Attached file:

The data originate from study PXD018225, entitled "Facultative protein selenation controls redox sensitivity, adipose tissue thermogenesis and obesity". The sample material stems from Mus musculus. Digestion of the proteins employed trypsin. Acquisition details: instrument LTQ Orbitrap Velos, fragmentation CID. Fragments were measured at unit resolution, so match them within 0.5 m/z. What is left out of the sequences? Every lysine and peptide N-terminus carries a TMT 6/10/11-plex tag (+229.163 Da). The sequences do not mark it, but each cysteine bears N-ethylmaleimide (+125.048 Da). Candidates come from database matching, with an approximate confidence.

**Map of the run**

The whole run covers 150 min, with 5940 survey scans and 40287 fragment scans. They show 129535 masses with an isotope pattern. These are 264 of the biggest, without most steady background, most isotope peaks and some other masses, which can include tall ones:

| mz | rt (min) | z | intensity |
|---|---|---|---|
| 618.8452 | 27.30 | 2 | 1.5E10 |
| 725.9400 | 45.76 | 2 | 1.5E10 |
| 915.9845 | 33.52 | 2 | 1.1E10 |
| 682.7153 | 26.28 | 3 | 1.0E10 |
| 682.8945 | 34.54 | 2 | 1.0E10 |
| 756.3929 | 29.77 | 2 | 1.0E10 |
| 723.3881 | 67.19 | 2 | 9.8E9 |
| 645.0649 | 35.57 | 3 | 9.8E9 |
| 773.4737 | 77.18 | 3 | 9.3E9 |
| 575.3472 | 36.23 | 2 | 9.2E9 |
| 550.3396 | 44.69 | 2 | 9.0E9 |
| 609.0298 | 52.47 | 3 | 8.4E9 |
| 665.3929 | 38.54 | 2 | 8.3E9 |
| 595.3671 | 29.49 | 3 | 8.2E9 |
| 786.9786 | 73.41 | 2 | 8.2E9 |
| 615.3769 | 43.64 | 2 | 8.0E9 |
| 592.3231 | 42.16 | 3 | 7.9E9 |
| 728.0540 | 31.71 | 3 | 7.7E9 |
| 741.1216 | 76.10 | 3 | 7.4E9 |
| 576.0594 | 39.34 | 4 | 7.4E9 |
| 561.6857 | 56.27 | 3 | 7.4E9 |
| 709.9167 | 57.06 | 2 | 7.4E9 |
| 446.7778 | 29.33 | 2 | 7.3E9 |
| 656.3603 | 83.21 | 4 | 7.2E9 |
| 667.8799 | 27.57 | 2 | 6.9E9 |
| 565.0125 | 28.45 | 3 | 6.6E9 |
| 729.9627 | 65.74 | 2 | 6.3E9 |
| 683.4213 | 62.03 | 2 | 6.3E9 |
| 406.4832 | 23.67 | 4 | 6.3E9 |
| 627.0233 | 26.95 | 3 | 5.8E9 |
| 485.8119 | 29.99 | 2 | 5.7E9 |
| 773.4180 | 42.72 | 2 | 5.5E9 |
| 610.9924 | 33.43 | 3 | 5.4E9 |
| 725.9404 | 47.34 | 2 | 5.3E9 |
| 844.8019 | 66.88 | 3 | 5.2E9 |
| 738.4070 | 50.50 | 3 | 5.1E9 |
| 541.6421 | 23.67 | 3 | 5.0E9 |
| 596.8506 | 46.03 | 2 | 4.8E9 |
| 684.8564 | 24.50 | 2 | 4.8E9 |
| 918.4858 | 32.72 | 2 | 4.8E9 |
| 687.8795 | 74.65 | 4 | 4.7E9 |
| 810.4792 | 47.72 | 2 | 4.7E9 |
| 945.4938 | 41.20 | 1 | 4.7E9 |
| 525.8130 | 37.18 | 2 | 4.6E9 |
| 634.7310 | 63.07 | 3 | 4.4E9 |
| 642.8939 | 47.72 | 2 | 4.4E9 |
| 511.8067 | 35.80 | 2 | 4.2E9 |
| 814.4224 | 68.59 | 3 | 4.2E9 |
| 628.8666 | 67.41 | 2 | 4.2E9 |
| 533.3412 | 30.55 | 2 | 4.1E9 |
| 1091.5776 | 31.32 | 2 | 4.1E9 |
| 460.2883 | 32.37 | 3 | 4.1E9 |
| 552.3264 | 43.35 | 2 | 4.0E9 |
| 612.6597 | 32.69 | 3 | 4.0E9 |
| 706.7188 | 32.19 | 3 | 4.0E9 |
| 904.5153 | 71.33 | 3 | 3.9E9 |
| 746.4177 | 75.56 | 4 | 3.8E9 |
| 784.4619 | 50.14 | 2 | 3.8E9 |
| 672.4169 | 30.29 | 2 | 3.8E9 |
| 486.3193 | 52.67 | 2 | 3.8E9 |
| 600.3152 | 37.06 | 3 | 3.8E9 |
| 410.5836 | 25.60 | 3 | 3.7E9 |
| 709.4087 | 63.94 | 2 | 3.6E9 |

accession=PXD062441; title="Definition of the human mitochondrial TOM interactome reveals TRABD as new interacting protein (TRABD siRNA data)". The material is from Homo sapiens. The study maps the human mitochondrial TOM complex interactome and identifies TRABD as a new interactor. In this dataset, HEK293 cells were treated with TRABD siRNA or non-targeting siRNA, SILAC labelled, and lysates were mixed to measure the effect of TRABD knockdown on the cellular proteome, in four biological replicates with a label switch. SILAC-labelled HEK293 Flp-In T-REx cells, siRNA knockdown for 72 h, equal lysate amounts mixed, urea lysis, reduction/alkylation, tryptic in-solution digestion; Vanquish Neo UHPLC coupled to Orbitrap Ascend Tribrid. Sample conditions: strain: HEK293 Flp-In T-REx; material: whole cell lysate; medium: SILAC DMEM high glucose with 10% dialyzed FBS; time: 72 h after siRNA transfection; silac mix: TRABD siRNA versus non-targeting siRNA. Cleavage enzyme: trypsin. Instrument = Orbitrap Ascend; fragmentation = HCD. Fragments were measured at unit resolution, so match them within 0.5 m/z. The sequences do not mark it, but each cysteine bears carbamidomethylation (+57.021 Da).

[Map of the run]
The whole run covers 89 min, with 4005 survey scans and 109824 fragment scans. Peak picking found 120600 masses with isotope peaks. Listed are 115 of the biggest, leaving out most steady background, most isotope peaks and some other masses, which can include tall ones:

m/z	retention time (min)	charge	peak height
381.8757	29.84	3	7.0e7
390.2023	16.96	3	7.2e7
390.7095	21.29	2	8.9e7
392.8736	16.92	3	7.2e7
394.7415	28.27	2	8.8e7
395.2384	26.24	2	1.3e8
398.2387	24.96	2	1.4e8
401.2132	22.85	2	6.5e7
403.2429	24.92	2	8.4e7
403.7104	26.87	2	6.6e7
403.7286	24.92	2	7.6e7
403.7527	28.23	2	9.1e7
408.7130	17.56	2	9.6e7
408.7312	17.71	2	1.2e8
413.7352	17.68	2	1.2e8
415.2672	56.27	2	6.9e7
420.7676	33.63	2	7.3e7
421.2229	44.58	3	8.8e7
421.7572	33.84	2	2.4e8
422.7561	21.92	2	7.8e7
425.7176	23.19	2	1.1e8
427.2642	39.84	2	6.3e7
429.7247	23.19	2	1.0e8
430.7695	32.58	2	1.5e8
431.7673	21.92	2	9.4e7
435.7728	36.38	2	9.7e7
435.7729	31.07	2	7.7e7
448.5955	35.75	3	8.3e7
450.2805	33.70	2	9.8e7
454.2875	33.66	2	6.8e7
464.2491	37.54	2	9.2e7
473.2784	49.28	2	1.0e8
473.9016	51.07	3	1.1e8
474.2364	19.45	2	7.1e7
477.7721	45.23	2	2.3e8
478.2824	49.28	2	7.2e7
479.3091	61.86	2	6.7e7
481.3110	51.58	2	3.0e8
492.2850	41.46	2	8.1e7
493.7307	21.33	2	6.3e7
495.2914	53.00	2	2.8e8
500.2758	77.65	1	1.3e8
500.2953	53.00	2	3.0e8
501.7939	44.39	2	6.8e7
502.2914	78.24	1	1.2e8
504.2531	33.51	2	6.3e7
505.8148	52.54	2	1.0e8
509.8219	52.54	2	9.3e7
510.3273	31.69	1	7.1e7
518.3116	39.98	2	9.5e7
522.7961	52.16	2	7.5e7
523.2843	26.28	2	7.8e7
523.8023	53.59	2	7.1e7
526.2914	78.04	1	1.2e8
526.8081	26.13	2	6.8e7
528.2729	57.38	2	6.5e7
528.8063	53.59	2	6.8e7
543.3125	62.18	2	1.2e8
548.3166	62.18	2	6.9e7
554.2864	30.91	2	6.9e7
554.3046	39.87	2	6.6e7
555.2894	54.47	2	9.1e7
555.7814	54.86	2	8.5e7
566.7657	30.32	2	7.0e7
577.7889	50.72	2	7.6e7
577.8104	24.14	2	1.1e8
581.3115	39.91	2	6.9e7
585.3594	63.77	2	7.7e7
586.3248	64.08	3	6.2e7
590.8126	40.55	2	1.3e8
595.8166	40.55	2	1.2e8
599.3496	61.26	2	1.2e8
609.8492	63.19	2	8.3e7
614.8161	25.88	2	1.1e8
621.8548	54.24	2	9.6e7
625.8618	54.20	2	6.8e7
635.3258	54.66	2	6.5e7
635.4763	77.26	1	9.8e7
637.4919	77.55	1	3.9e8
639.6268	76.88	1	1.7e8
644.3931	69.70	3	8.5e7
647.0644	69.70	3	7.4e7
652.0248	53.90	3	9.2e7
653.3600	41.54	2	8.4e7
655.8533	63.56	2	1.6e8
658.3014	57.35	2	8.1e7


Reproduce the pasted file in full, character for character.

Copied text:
The data originate from study PXD018225, entitled "Facultative protein selenation controls redox sensitivity, adipose tissue thermogenesis and obesity". The sample material stems from Mus musculus. Digestion of the proteins employed trypsin. Acquisition details: instrument LTQ Orbitrap Velos, fragmentation CID. Fragments were measured at unit resolution, so match them within 0.5 m/z. What is left out of the sequences? Every lysine and peptide N-terminus carries a TMT 6/10/11-plex tag (+229.163 Da). The sequences do not mark it, but each cysteine bears N-ethylmaleimide (+125.048 Da). Candidates come from database matching, with an approximate confidence.

**Map of the run**

The whole run covers 150 min, with 5940 survey scans and 40287 fragment scans. They show 129535 masses with an isotope pattern. These are 264 of the biggest, without most steady background, most isotope peaks and some other masses, which can include tall ones:

| mz | rt (min) | z | intensity |
|---|---|---|---|
| 618.8452 | 27.30 | 2 | 1.5E10 |
| 725.9400 | 45.76 | 2 | 1.5E10 |
| 915.9845 | 33.52 | 2 | 1.1E10 |
| 682.7153 | 26.28 | 3 | 1.0E10 |
| 682.8945 | 34.54 | 2 | 1.0E10 |
| 756.3929 | 29.77 | 2 | 1.0E10 |
| 723.3881 | 67.19 | 2 | 9.8E9 |
| 645.0649 | 35.57 | 3 | 9.8E9 |
| 773.4737 | 77.18 | 3 | 9.3E9 |
| 575.3472 | 36.23 | 2 | 9.2E9 |
| 550.3396 | 44.69 | 2 | 9.0E9 |
| 609.0298 | 52.47 | 3 | 8.4E9 |
| 665.3929 | 38.54 | 2 | 8.3E9 |
| 595.3671 | 29.49 | 3 | 8.2E9 |
| 786.9786 | 73.41 | 2 | 8.2E9 |
| 615.3769 | 43.64 | 2 | 8.0E9 |
| 592.3231 | 42.16 | 3 | 7.9E9 |
| 728.0540 | 31.71 | 3 | 7.7E9 |
| 741.1216 | 76.10 | 3 | 7.4E9 |
| 576.0594 | 39.34 | 4 | 7.4E9 |
| 561.6857 | 56.27 | 3 | 7.4E9 |
| 709.9167 | 57.06 | 2 | 7.4E9 |
| 446.7778 | 29.33 | 2 | 7.3E9 |
| 656.3603 | 83.21 | 4 | 7.2E9 |
| 667.8799 | 27.57 | 2 | 6.9E9 |
| 565.0125 | 28.45 | 3 | 6.6E9 |
| 729.9627 | 65.74 | 2 | 6.3E9 |
| 683.4213 | 62.03 | 2 | 6.3E9 |
| 406.4832 | 23.67 | 4 | 6.3E9 |
| 627.0233 | 26.95 | 3 | 5.8E9 |
| 485.8119 | 29.99 | 2 | 5.7E9 |
| 773.4180 | 42.72 | 2 | 5.5E9 |
| 610.9924 | 33.43 | 3 | 5.4E9 |
| 725.9404 | 47.34 | 2 | 5.3E9 |
| 844.8019 | 66.88 | 3 | 5.2E9 |
| 738.4070 | 50.50 | 3 | 5.1E9 |
| 541.6421 | 23.67 | 3 | 5.0E9 |
| 596.8506 | 46.03 | 2 | 4.8E9 |
| 684.8564 | 24.50 | 2 | 4.8E9 |
| 918.4858 | 32.72 | 2 | 4.8E9 |
| 687.8795 | 74.65 | 4 | 4.7E9 |
| 810.4792 | 47.72 | 2 | 4.7E9 |
| 945.4938 | 41.20 | 1 | 4.7E9 |
| 525.8130 | 37.18 | 2 | 4.6E9 |
| 634.7310 | 63.07 | 3 | 4.4E9 |
| 642.8939 | 47.72 | 2 | 4.4E9 |
| 511.8067 | 35.80 | 2 | 4.2E9 |
| 814.4224 | 68.59 | 3 | 4.2E9 |
| 628.8666 | 67.41 | 2 | 4.2E9 |
| 533.3412 | 30.55 | 2 | 4.1E9 |
| 1091.5776 | 31.32 | 2 | 4.1E9 |
| 460.2883 | 32.37 | 3 | 4.1E9 |
| 552.3264 | 43.35 | 2 | 4.0E9 |
| 612.6597 | 32.69 | 3 | 4.0E9 |
| 706.7188 | 32.19 | 3 | 4.0E9 |
| 904.5153 | 71.33 | 3 | 3.9E9 |
| 746.4177 | 75.56 | 4 | 3.8E9 |
| 784.4619 | 50.14 | 2 | 3.8E9 |
| 672.4169 | 30.29 | 2 | 3.8E9 |
| 486.3193 | 52.67 | 2 | 3.8E9 |
| 600.3152 | 37.06 | 3 | 3.8E9 |
| 410.5836 | 25.60 | 3 | 3.7E9 |
| 709.4087 | 63.94 | 2 | 3.6E9 |

accession=PXD062441; title="Definition of the human mitochondrial TOM interactome reveals TRABD as new interacting protein (TRABD siRNA data)". The material is from Homo sapiens. The study maps the human mitochondrial TOM complex interactome and identifies TRABD as a new interactor. In this dataset, HEK293 cells were treated with TRABD siRNA or non-targeting siRNA, SILAC labelled, and lysates were mixed to measure the effect of TRABD knockdown on the cellular proteome, in four biological replicates with a label switch. SILAC-labelled HEK293 Flp-In T-REx cells, siRNA knockdown for 72 h, equal lysate amounts mixed, urea lysis, reduction/alkylation, tryptic in-solution digestion; Vanquish Neo UHPLC coupled to Orbitrap Ascend Tribrid. Sample conditions: strain: HEK293 Flp-In T-REx; material: whole cell lysate; medium: SILAC DMEM high glucose with 10% dialyzed FBS; time: 72 h after siRNA transfection; silac mix: TRABD siRNA versus non-targeting siRNA. Cleavage enzyme: trypsin. Instrument = Orbitrap Ascend; fragmentation = HCD. Fragments were measured at unit resolution, so match them within 0.5 m/z. The sequences do not mark it, but each cysteine bears carbamidomethylation (+57.021 Da).

[Map of the run]
The whole run covers 89 min, with 4005 survey scans and 109824 fragment scans. Peak picking found 120600 masses with isotope peaks. Listed are 115 of the biggest, leaving out most steady background, most isotope peaks and some other masses, which can include tall ones:

m/z	retention time (min)	charge	peak height
381.8757	29.84	3	7.0e7
390.2023	16.96	3	7.2e7
390.7095	21.29	2	8.9e7
392.8736	16.92	3	7.2e7
394.7415	28.27	2	8.8e7
395.2384	26.24	2	1.3e8
398.2387	24.96	2	1.4e8
401.2132	22.85	2	6.5e7
403.2429	24.92	2	8.4e7
403.7104	26.87	2	6.6e7
403.7286	24.92	2	7.6e7
403.7527	28.23	2	9.1e7
408.7130	17.56	2	9.6e7
408.7312	17.71	2	1.2e8
413.7352	17.68	2	1.2e8
415.2672	56.27	2	6.9e7
420.7676	33.63	2	7.3e7
421.2229	44.58	3	8.8e7
421.7572	33.84	2	2.4e8
422.7561	21.92	2	7.8e7
425.7176	23.19	2	1.1e8
427.2642	39.84	2	6.3e7
429.7247	23.19	2	1.0e8
430.7695	32.58	2	1.5e8
431.7673	21.92	2	9.4e7
435.7728	36.38	2	9.7e7
435.7729	31.07	2	7.7e7
448.5955	35.75	3	8.3e7
450.2805	33.70	2	9.8e7
454.2875	33.66	2	6.8e7
464.2491	37.54	2	9.2e7
473.2784	49.28	2	1.0e8
473.9016	51.07	3	1.1e8
474.2364	19.45	2	7.1e7
477.7721	45.23	2	2.3e8
478.2824	49.28	2	7.2e7
479.3091	61.86	2	6.7e7
481.3110	51.58	2	3.0e8
492.2850	41.46	2	8.1e7
493.7307	21.33	2	6.3e7
495.2914	53.00	2	2.8e8
500.2758	77.65	1	1.3e8
500.2953	53.00	2	3.0e8
501.7939	44.39	2	6.8e7
502.2914	78.24	1	1.2e8
504.2531	33.51	2	6.3e7
505.8148	52.54	2	1.0e8
509.8219	52.54	2	9.3e7
510.3273	31.69	1	7.1e7
518.3116	39.98	2	9.5e7
522.7961	52.16	2	7.5e7
523.2843	26.28	2	7.8e7
523.8023	53.59	2	7.1e7
526.2914	78.04	1	1.2e8
526.8081	26.13	2	6.8e7
528.2729	57.38	2	6.5e7
528.8063	53.59	2	6.8e7
543.3125	62.18	2	1.2e8
548.3166	62.18	2	6.9e7
554.2864	30.91	2	6.9e7
554.3046	39.87	2	6.6e7
555.2894	54.47	2	9.1e7
555.7814	54.86	2	8.5e7
566.7657	30.32	2	7.0e7
577.7889	50.72	2	7.6e7
577.8104	24.14	2	1.1e8
581.3115	39.91	2	6.9e7
585.3594	63.77	2	7.7e7
586.3248	64.08	3	6.2e7
590.8126	40.55	2	1.3e8
595.8166	40.55	2	1.2e8
599.3496	61.26	2	1.2e8
609.8492	63.19	2	8.3e7
614.8161	25.88	2	1.1e8
621.8548	54.24	2	9.6e7
625.8618	54.20	2	6.8e7
635.3258	54.66	2	6.5e7
635.4763	77.26	1	9.8e7
637.4919	77.55	1	3.9e8
639.6268	76.88	1	1.7e8
644.3931	69.70	3	8.5e7
647.0644	69.70	3	7.4e7
652.0248	53.90	3	9.2e7
653.3600	41.54	2	8.4e7
655.8533	63.56	2	1.6e8
658.3014	57.35	2	8.1e7